“A’ghailleann”: On Language-Learning and the Decolonisation of the Mind – Looking at the cultural significance of learning a colonized language.

The First Science Fiction Novel?: Kelly Link and John Crowley Discuss The Chemical Wedding – Regarding the project to bring out a new edition of the 17th century work.

If You Use This Font... – A fun graphic matching fonts with personalities.

Joe Hill Remembers Where He Came From (Part One) – An in-depth interview with the author. Second part linked from bottom of the first.

The Whole Spy’s Guide to the Internet: Untangling the Web – Trying to explain would just ruin this for you. Just read it. You’ll thank me.

Friday Links: Combatting Cabin Fever

Happy Friday, everyone! It’s been an insanely busy week here, so I apologize for being a bit quiet on the inter-webs. Sometimes you just have to put your head down and plow forward. And of course, with spring in full bloom here in the northern hemisphere, I’m aware that I, like everyone else, am struggling with a certain level of cabin fever. The birds are even now chirping outside my office window and it’s very tempting to just go play outside.

When I’m feeling this sort of pull, I resist it by reminding myself that the nice weather will still be there come the weekend… or whenever things quiet down to normal levels. Or I give myself lines in the sand; do everything on this list and then you can wander down the block to Starbucks for an hour of fresh air and caffeine injections. But it also helps to be engrossed in what I’m working on. The lure of a lovely day feels much less tempting if I’m reading a wonderful manuscript or helping make a project better. It’s all relative.

With this in mind, I’ve got a mishmash of links for you today that I hope help to combat your own cabin fever and allow you to put in a bit of reading and writing time. Plenty of things to think about and get you into gear. Enjoy!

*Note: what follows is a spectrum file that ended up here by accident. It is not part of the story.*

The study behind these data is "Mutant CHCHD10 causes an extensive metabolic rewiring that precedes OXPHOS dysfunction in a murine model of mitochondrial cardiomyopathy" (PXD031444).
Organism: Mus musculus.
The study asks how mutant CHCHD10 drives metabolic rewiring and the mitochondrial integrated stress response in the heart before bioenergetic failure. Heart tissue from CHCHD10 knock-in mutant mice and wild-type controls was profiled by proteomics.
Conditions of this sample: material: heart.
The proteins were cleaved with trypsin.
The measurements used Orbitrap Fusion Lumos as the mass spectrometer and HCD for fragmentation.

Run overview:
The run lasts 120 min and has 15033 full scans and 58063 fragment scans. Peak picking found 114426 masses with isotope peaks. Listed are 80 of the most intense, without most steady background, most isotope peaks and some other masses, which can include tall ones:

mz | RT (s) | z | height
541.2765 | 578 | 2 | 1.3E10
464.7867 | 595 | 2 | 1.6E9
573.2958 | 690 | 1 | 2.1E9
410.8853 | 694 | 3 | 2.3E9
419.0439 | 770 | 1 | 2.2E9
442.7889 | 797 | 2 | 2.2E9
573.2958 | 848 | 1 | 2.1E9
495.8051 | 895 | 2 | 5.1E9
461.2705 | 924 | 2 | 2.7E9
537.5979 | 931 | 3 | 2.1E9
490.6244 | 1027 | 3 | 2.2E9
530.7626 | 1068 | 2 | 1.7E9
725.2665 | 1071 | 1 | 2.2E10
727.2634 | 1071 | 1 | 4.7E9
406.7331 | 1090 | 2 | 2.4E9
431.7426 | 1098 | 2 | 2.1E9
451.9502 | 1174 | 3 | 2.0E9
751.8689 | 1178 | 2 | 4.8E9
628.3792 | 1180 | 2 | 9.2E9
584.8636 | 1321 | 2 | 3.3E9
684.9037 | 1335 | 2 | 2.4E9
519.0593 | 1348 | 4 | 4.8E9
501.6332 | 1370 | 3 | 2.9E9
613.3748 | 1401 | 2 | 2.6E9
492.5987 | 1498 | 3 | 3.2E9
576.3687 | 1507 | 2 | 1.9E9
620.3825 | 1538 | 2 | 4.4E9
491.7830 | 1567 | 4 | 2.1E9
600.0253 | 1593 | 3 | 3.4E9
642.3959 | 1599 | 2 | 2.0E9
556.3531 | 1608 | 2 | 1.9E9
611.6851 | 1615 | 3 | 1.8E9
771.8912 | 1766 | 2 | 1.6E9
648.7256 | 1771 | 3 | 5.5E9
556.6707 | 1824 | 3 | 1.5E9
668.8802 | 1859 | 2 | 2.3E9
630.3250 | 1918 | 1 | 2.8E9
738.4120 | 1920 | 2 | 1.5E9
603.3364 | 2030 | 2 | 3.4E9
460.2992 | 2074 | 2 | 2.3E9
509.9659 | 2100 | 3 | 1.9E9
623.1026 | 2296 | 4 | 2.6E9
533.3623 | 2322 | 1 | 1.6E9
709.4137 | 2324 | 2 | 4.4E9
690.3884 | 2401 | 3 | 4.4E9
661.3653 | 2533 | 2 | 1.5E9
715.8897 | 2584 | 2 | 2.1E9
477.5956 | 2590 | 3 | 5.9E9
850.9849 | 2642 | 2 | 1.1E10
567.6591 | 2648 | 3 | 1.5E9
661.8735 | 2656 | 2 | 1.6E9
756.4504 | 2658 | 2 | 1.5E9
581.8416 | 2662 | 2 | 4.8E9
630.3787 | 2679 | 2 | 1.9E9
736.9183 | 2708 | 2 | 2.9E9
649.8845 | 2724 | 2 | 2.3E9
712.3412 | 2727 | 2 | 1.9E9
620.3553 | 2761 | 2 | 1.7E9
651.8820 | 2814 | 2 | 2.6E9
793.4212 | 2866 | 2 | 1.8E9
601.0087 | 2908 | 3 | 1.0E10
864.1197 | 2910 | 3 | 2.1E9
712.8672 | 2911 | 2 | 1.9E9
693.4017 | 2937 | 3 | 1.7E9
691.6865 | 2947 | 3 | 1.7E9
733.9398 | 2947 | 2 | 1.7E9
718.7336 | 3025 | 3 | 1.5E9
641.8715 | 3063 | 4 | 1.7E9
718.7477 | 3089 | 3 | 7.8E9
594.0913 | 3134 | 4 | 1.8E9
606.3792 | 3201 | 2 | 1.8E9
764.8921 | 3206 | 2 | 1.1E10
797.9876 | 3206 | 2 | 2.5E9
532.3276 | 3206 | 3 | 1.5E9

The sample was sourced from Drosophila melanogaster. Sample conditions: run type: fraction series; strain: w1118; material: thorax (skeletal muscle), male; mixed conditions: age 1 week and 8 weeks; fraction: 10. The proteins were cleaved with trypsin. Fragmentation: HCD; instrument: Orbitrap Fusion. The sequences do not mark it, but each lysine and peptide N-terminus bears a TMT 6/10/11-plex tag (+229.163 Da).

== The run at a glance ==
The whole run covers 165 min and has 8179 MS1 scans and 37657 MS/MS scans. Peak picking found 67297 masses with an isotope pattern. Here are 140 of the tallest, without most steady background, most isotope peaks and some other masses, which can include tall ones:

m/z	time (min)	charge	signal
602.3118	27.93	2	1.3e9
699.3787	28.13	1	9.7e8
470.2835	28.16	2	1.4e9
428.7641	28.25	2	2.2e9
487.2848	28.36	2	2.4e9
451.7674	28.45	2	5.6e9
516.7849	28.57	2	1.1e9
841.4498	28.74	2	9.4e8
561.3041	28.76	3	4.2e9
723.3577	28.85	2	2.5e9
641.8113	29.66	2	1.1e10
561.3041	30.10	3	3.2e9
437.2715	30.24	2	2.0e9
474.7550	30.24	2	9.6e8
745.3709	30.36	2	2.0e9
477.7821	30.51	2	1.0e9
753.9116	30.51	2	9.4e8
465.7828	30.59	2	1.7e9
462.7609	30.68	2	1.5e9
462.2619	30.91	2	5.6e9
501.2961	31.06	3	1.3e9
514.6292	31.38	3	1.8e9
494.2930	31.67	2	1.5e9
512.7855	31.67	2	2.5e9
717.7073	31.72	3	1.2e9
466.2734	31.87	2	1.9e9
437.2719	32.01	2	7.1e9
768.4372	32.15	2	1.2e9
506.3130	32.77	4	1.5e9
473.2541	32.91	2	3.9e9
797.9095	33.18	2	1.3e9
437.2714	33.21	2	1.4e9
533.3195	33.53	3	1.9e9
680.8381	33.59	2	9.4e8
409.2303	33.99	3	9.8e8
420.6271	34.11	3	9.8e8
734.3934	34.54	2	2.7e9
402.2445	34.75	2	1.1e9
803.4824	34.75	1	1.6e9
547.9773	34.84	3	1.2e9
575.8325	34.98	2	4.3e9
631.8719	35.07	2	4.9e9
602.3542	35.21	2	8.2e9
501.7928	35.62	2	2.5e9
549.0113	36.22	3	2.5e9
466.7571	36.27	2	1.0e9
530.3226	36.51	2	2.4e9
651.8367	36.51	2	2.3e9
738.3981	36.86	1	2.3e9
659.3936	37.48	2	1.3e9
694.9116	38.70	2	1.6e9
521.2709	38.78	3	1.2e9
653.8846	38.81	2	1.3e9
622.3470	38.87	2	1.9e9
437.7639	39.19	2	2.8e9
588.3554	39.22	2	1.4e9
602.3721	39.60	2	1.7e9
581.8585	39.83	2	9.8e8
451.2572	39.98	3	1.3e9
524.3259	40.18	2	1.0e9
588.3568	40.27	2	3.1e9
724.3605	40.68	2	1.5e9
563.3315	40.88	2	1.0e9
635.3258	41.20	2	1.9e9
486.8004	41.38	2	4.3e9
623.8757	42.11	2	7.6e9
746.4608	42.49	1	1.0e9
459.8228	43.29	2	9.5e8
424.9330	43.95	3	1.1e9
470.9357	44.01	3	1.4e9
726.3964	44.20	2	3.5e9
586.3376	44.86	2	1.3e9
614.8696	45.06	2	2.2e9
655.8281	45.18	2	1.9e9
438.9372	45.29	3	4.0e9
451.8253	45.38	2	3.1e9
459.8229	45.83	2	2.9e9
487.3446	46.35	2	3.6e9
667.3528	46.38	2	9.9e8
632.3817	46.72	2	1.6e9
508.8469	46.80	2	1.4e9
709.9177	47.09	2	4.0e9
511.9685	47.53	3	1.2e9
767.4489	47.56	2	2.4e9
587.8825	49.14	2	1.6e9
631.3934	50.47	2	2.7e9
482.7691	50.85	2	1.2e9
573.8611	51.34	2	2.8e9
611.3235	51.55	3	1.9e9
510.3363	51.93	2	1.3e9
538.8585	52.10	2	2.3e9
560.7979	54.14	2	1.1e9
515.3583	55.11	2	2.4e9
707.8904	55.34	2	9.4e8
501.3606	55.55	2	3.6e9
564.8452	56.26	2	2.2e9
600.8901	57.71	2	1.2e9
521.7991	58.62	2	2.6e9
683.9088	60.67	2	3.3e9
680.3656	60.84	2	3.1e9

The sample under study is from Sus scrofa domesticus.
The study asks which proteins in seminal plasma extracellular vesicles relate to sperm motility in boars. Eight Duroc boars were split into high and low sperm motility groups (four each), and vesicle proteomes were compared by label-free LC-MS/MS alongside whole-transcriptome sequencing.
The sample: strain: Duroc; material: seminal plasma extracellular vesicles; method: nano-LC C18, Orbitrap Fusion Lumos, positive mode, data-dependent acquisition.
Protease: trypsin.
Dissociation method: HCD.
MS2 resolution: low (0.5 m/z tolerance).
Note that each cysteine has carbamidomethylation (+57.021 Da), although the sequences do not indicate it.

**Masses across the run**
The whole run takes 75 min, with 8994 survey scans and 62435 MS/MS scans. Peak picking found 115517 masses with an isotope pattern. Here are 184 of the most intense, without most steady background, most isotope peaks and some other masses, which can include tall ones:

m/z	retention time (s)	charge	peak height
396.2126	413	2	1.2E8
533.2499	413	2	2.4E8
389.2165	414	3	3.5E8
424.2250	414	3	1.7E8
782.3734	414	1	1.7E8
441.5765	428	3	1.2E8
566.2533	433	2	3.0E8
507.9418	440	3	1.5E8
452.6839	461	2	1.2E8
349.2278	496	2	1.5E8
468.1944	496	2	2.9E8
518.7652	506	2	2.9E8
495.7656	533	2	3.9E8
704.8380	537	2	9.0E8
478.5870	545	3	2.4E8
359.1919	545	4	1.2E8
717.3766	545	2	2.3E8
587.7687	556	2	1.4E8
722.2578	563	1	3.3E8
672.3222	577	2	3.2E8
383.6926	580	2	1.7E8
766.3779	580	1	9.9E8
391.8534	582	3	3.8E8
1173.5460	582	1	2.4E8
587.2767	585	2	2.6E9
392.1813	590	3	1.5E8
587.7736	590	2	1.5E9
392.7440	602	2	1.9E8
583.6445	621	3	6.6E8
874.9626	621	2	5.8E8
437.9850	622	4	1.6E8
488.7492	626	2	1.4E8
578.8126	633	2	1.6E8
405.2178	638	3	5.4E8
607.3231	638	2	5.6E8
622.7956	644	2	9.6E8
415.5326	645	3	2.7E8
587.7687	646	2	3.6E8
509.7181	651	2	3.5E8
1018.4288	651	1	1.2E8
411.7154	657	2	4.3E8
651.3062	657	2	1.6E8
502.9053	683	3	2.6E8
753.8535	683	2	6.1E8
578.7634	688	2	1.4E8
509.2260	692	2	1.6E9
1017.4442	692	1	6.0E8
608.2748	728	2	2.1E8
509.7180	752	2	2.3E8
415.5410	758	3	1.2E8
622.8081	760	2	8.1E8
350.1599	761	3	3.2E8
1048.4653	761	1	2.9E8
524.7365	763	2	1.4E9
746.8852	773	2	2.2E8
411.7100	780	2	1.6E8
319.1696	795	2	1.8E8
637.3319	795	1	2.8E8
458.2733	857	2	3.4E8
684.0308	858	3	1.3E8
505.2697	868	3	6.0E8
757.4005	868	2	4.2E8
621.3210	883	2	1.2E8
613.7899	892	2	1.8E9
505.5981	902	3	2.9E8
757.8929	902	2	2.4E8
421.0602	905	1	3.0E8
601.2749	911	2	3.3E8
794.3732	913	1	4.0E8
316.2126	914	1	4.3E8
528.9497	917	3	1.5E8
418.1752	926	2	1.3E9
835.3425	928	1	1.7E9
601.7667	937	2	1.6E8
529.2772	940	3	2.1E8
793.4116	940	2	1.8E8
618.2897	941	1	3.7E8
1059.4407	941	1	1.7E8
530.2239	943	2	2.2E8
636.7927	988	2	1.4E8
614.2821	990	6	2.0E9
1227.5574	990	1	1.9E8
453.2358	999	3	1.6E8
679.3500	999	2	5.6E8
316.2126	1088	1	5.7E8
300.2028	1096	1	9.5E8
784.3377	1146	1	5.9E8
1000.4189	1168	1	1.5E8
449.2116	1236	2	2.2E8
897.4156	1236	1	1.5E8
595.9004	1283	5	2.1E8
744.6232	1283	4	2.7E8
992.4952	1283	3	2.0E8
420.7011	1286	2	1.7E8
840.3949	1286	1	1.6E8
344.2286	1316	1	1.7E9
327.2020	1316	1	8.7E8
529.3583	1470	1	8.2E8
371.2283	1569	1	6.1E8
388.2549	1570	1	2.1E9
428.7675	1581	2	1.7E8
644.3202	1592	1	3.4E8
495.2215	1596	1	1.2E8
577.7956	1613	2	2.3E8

Around the world in 18 science fiction and fantasy novels – A nice roundup for some serious armchair travel.

Interrogating Sentimentality with Leslie Jamison – On the line between writing that’s emotional and writing that’s overly sentimental or saccharine.

Download 67,000 Historic Maps – An open collection of high resolution maps available from Stanford University’s David Rumsey Map Collection. Great for research.

On the Heartbreaking Difficulty of Getting Rid of Books – Most of us know this problem. An interesting look at an author’s experience with trying to apply the Marie Kondo tidying method to her bookshelves, proving that not all systems work for all people — or at least not precisely as intended.

Whit Stillman Returns: “Sometimes it’s good to blow through all your deadlines.” – The director of Metropolitan tackles Jane Austen’s Love and Friendship.

Authors, Get Thee to Social Media: Explaining the Rise and Rise of YA Books – Intriguing article with some great points about social media (though this is obviously not the entire driving force behind the success of YA).

Knausgaard in Chicago: “I Don’t Want to Write about Myself Anymore.” – The author known for his mammoth multi-volume work of autobiographical fiction talks about literary ambition and success with Sheila Heti.